Jamie and Sam are a married couple in their mid-50s. Jamie is 56 years old and Sam is 54. Their goal is to retire in 2 years when Jamie turns 58.
They live in a medium cost-of-living city, where they own a home with a paid-off mortgage. Sam is planning on starting Social Security at age 62, estimated to be $21,000 per year. Jamie will wait until reaching 67 and is expecting Social security to be $33,000 per year.
Their other assets are as follows:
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Their combined estimated expenses in retirement are $53,500 per year. However, they'd like to be able to budget $75,000 to cover additional discretionary items such as travel in their early retirement years.
After entering their profile and asset details into Bonfire Retirement Planner and running the planner, they see a range of retirement income plans organized by risk level.
Jamie and Sam are trying to understand how much risk they should take to retire when they want while maintaining the quality of life they desire.
Retirement Income Plans
Looking at the range of plans they see that the two conservative ones are very conservative. Both have a 100% success rate. But the income is only about $31,000 per year, which doesn't meet their needs. The medium- to aggressive-risk plans provide significantly higher income, ranging from $69,000 to about $95,000, but also have failure rates as high as 12%.
Understanding the withdrawal strategy is a key part of understanding each plan, along with income and level of risk. In this case, some use a 'Fixed Dollar' withdrawal strategy and others use a 'Fixed Percent' strategy.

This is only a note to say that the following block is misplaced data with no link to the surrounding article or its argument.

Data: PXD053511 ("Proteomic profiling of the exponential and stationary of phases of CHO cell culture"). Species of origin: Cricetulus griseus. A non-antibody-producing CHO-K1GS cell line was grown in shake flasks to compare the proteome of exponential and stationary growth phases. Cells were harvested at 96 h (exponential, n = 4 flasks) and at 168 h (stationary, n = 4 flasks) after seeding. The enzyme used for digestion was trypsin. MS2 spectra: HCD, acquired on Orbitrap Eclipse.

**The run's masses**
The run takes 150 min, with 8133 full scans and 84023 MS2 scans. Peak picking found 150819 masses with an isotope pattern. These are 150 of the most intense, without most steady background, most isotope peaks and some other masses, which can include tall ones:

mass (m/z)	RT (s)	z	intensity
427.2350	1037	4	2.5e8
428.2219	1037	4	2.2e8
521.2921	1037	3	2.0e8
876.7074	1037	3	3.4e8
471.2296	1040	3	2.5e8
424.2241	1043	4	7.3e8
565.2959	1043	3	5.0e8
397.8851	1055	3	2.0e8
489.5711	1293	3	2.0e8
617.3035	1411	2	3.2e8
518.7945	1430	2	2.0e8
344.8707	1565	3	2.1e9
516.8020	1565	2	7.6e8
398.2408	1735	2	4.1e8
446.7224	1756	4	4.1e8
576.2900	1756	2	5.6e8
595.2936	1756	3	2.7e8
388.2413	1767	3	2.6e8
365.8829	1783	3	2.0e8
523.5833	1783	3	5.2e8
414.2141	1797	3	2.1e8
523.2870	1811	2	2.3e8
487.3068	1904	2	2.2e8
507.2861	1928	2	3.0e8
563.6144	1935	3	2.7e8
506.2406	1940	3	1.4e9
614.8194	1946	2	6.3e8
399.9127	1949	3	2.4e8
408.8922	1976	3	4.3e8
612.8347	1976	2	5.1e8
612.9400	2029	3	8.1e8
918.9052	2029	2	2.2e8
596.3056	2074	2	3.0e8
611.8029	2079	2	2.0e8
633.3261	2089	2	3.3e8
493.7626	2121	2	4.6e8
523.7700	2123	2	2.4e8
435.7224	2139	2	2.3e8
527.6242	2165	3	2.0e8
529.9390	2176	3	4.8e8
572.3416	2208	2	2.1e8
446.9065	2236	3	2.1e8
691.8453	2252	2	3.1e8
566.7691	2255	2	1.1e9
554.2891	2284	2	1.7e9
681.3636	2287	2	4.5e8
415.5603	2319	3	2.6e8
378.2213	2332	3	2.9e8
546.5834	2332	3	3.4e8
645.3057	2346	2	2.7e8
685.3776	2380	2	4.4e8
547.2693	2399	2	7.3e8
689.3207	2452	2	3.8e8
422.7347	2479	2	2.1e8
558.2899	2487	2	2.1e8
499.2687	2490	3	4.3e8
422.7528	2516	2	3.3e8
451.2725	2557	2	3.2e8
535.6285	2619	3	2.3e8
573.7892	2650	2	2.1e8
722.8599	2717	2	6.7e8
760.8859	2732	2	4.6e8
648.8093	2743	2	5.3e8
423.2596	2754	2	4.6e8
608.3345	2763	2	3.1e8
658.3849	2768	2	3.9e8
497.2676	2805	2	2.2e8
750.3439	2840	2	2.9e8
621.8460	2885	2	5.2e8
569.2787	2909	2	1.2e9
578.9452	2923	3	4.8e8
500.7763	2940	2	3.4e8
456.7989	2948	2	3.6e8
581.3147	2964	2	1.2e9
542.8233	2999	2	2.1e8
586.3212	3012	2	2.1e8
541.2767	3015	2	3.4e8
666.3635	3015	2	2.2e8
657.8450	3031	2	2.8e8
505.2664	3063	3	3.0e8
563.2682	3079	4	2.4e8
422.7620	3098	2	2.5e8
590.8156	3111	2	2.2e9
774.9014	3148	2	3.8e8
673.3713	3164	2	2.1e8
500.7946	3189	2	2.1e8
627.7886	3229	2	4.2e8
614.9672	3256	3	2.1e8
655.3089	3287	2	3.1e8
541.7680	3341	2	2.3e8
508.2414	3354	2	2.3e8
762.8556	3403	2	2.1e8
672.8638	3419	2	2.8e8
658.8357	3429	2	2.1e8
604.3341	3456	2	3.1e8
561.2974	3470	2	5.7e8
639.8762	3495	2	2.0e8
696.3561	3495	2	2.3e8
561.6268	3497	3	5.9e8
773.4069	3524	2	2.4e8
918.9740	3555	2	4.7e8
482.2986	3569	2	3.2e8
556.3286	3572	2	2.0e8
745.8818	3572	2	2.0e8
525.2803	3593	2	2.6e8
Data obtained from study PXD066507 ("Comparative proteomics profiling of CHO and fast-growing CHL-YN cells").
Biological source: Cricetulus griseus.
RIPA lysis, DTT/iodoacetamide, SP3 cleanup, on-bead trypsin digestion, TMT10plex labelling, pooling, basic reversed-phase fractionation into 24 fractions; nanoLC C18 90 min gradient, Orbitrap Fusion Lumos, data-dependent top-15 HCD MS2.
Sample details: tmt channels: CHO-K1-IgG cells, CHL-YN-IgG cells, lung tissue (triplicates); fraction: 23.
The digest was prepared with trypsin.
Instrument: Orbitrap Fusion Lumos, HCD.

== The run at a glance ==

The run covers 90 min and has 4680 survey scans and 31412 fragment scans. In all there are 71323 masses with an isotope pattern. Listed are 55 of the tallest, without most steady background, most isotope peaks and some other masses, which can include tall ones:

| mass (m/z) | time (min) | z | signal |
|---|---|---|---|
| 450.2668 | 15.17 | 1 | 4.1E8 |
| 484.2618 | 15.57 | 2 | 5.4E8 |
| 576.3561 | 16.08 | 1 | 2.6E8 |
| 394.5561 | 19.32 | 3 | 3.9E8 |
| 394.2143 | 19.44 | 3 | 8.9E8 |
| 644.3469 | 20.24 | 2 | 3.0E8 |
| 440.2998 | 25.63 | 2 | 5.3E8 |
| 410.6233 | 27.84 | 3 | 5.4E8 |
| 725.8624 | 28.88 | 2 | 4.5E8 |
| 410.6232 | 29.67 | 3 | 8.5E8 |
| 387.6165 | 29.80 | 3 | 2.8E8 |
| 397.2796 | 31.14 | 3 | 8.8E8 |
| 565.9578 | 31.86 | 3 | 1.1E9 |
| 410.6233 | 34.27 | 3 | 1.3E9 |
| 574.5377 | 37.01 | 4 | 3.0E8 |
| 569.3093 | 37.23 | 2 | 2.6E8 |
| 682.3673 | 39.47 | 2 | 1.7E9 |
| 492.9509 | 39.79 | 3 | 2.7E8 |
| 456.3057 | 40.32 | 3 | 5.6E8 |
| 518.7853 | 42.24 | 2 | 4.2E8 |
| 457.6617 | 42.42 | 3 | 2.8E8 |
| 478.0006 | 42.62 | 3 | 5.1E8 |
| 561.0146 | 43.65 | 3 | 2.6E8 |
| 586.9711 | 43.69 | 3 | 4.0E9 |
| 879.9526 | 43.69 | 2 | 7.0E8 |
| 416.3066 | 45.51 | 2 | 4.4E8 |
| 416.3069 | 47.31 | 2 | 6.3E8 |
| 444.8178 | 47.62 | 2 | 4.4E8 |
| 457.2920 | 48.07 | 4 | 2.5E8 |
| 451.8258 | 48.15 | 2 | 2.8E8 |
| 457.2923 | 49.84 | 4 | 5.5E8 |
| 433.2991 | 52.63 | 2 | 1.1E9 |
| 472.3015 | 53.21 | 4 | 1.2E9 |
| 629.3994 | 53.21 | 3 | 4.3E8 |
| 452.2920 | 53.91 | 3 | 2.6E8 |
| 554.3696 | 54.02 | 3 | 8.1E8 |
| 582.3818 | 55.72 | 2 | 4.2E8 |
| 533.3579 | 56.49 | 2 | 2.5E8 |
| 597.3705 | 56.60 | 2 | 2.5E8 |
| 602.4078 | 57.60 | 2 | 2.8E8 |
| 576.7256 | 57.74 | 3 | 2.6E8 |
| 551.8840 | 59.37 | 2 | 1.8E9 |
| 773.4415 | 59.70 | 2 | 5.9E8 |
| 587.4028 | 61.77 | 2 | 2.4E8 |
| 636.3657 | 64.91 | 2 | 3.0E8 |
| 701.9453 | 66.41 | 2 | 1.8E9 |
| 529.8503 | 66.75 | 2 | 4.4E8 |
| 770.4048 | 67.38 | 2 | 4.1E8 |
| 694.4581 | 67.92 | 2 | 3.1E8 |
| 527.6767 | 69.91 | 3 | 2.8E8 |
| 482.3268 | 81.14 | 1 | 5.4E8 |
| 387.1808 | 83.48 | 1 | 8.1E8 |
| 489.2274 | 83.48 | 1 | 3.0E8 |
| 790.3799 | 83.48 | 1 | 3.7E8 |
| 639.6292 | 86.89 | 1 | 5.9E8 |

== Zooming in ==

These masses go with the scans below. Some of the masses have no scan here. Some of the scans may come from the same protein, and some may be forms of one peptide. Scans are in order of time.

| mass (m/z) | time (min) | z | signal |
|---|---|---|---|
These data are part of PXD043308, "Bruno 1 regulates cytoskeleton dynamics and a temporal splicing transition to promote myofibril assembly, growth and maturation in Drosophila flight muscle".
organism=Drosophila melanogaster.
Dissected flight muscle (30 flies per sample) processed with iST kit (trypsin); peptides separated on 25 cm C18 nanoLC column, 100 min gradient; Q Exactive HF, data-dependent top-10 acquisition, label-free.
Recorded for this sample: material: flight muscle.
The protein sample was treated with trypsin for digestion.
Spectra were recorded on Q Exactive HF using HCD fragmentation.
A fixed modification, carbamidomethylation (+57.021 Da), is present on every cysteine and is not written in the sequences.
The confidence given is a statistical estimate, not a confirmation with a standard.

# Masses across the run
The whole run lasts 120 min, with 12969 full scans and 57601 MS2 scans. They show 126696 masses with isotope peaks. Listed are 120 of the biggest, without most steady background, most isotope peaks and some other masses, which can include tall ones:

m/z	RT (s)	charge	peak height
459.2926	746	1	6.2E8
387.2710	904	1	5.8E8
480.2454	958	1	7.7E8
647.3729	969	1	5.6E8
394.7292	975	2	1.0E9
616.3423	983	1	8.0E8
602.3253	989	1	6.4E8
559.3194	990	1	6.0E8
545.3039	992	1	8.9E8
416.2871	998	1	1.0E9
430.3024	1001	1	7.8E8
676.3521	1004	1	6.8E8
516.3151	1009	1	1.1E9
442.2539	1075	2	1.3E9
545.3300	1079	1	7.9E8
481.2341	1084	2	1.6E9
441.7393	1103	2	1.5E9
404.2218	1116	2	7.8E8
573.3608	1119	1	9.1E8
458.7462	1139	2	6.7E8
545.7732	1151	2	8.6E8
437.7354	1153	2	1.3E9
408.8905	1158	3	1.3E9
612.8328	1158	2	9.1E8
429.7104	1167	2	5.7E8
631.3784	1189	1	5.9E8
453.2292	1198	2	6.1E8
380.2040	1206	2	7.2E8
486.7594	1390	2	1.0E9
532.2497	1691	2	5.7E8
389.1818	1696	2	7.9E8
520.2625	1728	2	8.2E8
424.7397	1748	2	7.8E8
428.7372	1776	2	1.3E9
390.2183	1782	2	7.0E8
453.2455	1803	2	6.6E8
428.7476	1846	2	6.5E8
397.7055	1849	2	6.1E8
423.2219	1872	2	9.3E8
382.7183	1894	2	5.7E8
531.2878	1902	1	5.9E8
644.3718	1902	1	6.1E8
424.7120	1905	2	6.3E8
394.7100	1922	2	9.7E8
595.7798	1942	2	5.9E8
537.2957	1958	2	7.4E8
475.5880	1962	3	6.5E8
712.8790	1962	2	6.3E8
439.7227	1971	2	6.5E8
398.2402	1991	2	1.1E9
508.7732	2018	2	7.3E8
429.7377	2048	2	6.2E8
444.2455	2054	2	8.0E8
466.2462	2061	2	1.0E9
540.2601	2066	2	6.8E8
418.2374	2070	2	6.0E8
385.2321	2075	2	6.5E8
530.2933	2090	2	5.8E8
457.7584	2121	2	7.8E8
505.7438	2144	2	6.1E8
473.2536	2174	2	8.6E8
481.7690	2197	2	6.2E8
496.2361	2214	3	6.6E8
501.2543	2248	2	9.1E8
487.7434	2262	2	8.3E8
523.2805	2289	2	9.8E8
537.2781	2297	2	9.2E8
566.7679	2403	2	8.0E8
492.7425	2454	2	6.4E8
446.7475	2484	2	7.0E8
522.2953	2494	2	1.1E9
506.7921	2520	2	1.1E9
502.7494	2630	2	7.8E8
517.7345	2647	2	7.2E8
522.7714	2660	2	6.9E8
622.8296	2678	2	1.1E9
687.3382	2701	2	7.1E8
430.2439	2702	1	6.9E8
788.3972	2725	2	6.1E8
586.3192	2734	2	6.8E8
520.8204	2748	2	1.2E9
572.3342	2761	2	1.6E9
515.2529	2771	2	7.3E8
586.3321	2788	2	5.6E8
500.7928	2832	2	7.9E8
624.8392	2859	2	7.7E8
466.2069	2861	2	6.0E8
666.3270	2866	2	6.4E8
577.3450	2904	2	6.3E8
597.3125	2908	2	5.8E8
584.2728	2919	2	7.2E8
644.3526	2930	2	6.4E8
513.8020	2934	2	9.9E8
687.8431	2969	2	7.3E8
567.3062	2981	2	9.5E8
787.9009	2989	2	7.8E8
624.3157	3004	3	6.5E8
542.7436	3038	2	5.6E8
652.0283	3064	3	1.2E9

Fixed-dollar plans set your income in the first year of retirement based on an initial withdrawal percentage, and in subsequent years income is adjusted for inflation. The benefit of choosing a fixed-dollar plan is that income remains stable year over year, even when the market has a bad year and your portfolio balance goes down.
Fixed-percent plans are even simpler: you withdraw a fixed percentage from your portfolio each year. With these plans, your income will fluctuate with the market. In good years your income will increase, but during a bear market, your income goes down. Fixed-percent plans will generally provide higher income but you'll need to reduce expenses when the market is down.
Jamie and Sam believe that the medium-risk fixed-percent plan will likely be the best option for their needs. They will start their retirement withdrawing a relatively high 7% from their portfolio annually. This amount will go down in their sixth year of retirement as Sam starts Social Security and again in the tenth year as Jamie starts Social Security. After the tenth year, they expect Social Security to cover their core living expenses.
Their plan has a relatively high success rate at 94%, and they feel confident they'll be able to be flexible and reduce spending as needed during a bear market. Feeling confident in their high-level plan for retirement, they'll make plans to meet with their financial advisor in the coming months to talk through things in greater detail.